King Vidor's lengthy Belleau Wood battle sequence is designed in a formal, slightly artificial style. To create a specific visual rhythm Vidor assigned musicians to play drums for the actors to march to. The soldiers march through the Wood in strict cadence, their movements evoking a vision of a grim funeral machine. Most every other shot in the film is a static angle, but in the Belleau Wood scene the camera constantly moves with the advancing troops. Realism is not a major factor -- the soldiers do not break step even as snipers kill scores of them. When German machine guns open fire, only a couple of soldiers fall, instead of entire lines of men (see Peter Weir's Gallipoli for an extreme example of this).

Commentators persist in describing The Big Parade as neither pro-war or pacifist, when the show is definitely "pro". The final confrontation on a shell-cratered open field is bad news for Jim and his friends, but also a conventional triumph of old-school battle emotionalism. Jim assaults the enemy line single-handed because "the b______s killed my best friend." He may not know what he's fighting for, but the lesson is taught that combat by blood and steel is still a defining ritual that real men never shirk. Jim and his comrades compete to see who will go on the suicide mission. Alone and wounded in no-man's land, Jim claws his way forward with his bayonet, eager to kill some more. The fact that he shows mercy to a dying foe only completes the image of his gallantry.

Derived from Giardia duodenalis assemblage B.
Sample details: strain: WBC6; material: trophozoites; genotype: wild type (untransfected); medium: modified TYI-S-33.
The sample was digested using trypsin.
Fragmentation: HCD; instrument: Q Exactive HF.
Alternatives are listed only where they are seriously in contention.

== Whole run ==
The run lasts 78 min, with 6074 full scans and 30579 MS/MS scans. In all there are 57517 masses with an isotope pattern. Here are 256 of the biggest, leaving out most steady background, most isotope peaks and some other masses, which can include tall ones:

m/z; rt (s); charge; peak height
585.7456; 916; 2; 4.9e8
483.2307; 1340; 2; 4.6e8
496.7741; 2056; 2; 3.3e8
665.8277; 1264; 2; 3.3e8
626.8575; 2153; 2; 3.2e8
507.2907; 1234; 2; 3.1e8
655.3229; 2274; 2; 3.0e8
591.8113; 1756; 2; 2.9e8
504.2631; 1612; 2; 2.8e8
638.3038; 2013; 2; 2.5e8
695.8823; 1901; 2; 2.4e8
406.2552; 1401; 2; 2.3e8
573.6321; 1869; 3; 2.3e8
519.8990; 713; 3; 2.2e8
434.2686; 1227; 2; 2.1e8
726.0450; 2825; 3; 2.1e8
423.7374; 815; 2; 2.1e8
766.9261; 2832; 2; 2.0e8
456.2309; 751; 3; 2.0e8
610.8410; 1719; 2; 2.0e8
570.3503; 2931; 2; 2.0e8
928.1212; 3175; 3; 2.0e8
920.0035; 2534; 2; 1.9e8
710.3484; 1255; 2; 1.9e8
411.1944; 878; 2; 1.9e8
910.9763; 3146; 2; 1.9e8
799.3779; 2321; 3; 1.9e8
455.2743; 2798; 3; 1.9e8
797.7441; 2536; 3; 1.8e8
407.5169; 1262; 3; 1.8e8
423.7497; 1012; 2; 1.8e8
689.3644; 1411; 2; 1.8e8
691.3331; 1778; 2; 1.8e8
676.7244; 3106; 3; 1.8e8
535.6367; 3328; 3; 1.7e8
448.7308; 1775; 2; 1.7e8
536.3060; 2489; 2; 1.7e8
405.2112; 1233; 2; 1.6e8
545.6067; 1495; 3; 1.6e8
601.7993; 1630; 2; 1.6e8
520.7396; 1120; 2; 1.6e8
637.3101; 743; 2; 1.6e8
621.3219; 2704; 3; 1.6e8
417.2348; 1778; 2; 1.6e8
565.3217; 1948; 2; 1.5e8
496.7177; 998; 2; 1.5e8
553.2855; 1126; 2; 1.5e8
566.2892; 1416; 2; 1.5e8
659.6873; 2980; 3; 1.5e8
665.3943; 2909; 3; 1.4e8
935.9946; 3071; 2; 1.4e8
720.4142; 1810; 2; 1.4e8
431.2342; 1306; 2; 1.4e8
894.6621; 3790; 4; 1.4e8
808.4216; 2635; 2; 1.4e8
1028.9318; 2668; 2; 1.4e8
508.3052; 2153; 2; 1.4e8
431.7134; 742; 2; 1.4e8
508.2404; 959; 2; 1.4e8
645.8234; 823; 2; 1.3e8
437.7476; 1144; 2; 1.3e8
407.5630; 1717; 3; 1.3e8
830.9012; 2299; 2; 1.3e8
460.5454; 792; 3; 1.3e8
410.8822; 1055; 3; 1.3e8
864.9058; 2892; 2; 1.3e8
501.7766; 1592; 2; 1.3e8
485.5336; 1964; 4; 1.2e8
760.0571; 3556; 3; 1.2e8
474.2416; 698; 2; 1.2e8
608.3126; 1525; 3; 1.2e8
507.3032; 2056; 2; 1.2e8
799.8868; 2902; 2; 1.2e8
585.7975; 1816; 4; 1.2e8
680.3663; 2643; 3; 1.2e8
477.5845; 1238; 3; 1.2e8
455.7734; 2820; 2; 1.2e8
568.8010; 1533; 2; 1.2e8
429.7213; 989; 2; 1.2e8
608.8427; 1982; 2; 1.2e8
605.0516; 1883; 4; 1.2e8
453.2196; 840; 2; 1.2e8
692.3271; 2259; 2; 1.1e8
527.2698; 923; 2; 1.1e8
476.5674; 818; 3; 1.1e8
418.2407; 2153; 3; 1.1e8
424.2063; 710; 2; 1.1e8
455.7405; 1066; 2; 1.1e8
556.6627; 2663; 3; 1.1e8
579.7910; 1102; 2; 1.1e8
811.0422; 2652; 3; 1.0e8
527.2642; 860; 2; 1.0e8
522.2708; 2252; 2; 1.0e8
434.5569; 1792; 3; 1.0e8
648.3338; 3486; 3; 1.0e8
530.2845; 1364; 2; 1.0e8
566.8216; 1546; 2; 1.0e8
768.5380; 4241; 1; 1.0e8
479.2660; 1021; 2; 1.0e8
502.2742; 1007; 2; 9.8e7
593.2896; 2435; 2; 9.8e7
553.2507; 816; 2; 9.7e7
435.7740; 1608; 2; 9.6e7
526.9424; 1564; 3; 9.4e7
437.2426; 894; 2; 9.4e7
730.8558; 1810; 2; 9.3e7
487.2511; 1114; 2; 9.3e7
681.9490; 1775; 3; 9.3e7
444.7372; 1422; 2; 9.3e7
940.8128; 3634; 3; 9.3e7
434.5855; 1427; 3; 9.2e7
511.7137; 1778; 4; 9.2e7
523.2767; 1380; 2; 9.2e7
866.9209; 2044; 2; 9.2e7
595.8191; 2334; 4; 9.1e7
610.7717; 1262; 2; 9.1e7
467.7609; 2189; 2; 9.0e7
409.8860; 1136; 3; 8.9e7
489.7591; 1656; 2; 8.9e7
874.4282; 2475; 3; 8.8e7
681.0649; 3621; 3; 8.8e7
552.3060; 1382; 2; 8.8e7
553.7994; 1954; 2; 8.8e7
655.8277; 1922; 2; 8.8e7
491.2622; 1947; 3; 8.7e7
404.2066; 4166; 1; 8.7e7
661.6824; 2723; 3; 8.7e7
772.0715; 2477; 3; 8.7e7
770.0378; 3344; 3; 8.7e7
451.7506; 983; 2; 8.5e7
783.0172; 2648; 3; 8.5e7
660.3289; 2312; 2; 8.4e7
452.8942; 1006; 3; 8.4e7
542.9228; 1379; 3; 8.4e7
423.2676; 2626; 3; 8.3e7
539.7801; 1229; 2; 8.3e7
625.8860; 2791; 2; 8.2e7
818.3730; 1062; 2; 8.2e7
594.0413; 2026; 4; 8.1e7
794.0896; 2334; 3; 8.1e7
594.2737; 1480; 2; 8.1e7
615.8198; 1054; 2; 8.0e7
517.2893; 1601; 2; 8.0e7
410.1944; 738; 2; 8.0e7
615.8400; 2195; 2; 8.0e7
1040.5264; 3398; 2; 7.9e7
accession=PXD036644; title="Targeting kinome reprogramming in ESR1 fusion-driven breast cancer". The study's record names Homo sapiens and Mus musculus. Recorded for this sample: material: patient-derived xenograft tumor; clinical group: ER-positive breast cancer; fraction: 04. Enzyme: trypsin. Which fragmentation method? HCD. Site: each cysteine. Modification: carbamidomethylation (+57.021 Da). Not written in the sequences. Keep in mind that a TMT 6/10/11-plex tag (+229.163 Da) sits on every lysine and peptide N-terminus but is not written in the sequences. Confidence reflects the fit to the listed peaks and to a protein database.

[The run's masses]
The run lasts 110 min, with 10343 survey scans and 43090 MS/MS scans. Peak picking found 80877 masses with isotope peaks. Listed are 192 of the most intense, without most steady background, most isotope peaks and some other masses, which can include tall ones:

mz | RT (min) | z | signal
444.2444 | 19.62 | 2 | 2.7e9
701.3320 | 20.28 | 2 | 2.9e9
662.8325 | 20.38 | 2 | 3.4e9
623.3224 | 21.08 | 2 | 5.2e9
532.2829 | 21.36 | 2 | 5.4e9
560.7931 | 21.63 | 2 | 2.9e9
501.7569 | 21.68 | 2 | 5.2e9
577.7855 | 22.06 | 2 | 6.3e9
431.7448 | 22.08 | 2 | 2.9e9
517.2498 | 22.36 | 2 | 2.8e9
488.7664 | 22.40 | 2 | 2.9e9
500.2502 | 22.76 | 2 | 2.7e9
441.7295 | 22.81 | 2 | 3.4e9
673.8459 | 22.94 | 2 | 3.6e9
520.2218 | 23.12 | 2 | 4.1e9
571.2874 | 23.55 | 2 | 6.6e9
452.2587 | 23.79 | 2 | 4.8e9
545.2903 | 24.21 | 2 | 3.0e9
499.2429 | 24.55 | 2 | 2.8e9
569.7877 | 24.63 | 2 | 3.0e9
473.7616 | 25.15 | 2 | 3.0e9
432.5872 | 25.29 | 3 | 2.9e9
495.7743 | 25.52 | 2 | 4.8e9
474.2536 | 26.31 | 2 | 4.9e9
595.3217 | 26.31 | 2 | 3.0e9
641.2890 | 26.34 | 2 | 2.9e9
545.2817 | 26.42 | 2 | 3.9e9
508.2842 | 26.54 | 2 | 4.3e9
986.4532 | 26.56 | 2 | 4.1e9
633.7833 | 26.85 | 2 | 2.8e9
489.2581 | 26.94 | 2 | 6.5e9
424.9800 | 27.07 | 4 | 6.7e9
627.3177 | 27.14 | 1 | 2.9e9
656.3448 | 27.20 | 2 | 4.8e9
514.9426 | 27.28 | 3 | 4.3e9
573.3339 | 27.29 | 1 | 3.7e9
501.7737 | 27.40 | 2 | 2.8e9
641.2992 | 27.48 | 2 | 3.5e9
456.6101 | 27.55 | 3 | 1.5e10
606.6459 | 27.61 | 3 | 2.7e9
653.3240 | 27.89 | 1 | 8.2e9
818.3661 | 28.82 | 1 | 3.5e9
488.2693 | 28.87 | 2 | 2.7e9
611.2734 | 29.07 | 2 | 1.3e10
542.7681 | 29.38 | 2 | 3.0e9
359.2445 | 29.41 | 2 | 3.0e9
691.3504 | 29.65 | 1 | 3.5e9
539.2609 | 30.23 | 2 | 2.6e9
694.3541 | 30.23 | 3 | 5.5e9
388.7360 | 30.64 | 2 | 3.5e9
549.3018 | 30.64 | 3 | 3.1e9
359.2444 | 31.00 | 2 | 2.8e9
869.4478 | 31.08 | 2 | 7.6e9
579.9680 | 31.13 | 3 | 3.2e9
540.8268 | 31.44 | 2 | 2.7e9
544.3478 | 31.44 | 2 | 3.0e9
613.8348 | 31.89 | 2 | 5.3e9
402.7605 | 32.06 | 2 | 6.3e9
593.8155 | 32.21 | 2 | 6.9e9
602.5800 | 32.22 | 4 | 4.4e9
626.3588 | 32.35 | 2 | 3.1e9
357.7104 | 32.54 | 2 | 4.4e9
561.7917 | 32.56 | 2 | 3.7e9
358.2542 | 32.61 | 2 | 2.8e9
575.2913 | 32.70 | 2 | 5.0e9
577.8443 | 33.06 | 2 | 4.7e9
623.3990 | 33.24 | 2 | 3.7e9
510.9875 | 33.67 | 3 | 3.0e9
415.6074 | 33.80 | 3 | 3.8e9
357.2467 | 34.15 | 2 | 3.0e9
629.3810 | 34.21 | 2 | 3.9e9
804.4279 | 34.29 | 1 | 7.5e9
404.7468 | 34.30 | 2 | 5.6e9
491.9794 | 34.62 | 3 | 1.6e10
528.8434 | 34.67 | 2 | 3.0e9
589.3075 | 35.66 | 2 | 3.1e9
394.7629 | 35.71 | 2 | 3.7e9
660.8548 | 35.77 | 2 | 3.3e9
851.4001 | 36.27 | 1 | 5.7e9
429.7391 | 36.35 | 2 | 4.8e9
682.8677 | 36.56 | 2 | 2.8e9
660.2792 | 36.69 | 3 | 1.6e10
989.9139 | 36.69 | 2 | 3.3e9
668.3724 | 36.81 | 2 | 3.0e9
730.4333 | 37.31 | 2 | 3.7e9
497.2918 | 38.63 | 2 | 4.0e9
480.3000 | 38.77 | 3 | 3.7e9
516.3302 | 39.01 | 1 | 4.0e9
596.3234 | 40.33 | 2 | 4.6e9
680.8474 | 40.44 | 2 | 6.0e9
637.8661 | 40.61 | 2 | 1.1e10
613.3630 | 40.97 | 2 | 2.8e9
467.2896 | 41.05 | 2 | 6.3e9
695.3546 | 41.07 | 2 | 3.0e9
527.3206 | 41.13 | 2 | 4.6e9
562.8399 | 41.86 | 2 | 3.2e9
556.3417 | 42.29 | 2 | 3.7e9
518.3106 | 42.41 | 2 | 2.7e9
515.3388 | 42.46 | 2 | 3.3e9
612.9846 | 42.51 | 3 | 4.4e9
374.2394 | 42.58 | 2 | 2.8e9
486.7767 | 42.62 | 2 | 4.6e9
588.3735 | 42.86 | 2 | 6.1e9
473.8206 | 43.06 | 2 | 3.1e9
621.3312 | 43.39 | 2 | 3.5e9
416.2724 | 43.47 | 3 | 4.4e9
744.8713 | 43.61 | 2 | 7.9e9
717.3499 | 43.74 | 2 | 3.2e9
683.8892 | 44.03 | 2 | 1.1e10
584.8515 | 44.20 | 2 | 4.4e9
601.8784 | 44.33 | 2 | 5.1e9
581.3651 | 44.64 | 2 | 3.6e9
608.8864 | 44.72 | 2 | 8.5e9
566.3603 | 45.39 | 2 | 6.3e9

The movie's honest sentimentality won over the mass audience. Jim was the Universal Soldier of the time, the man who went cheerfully to war and if lucky came back in one piece. When Jim's mother's greets his return, King Vidor uses a rapid truck-in to her heartbroken reaction. After all the static scenes the abrupt camera motion increases the shock. The bittersweet upbeat finish -- true love conquers all -- surely made audiences feel more secure after the harrowing battle scenes.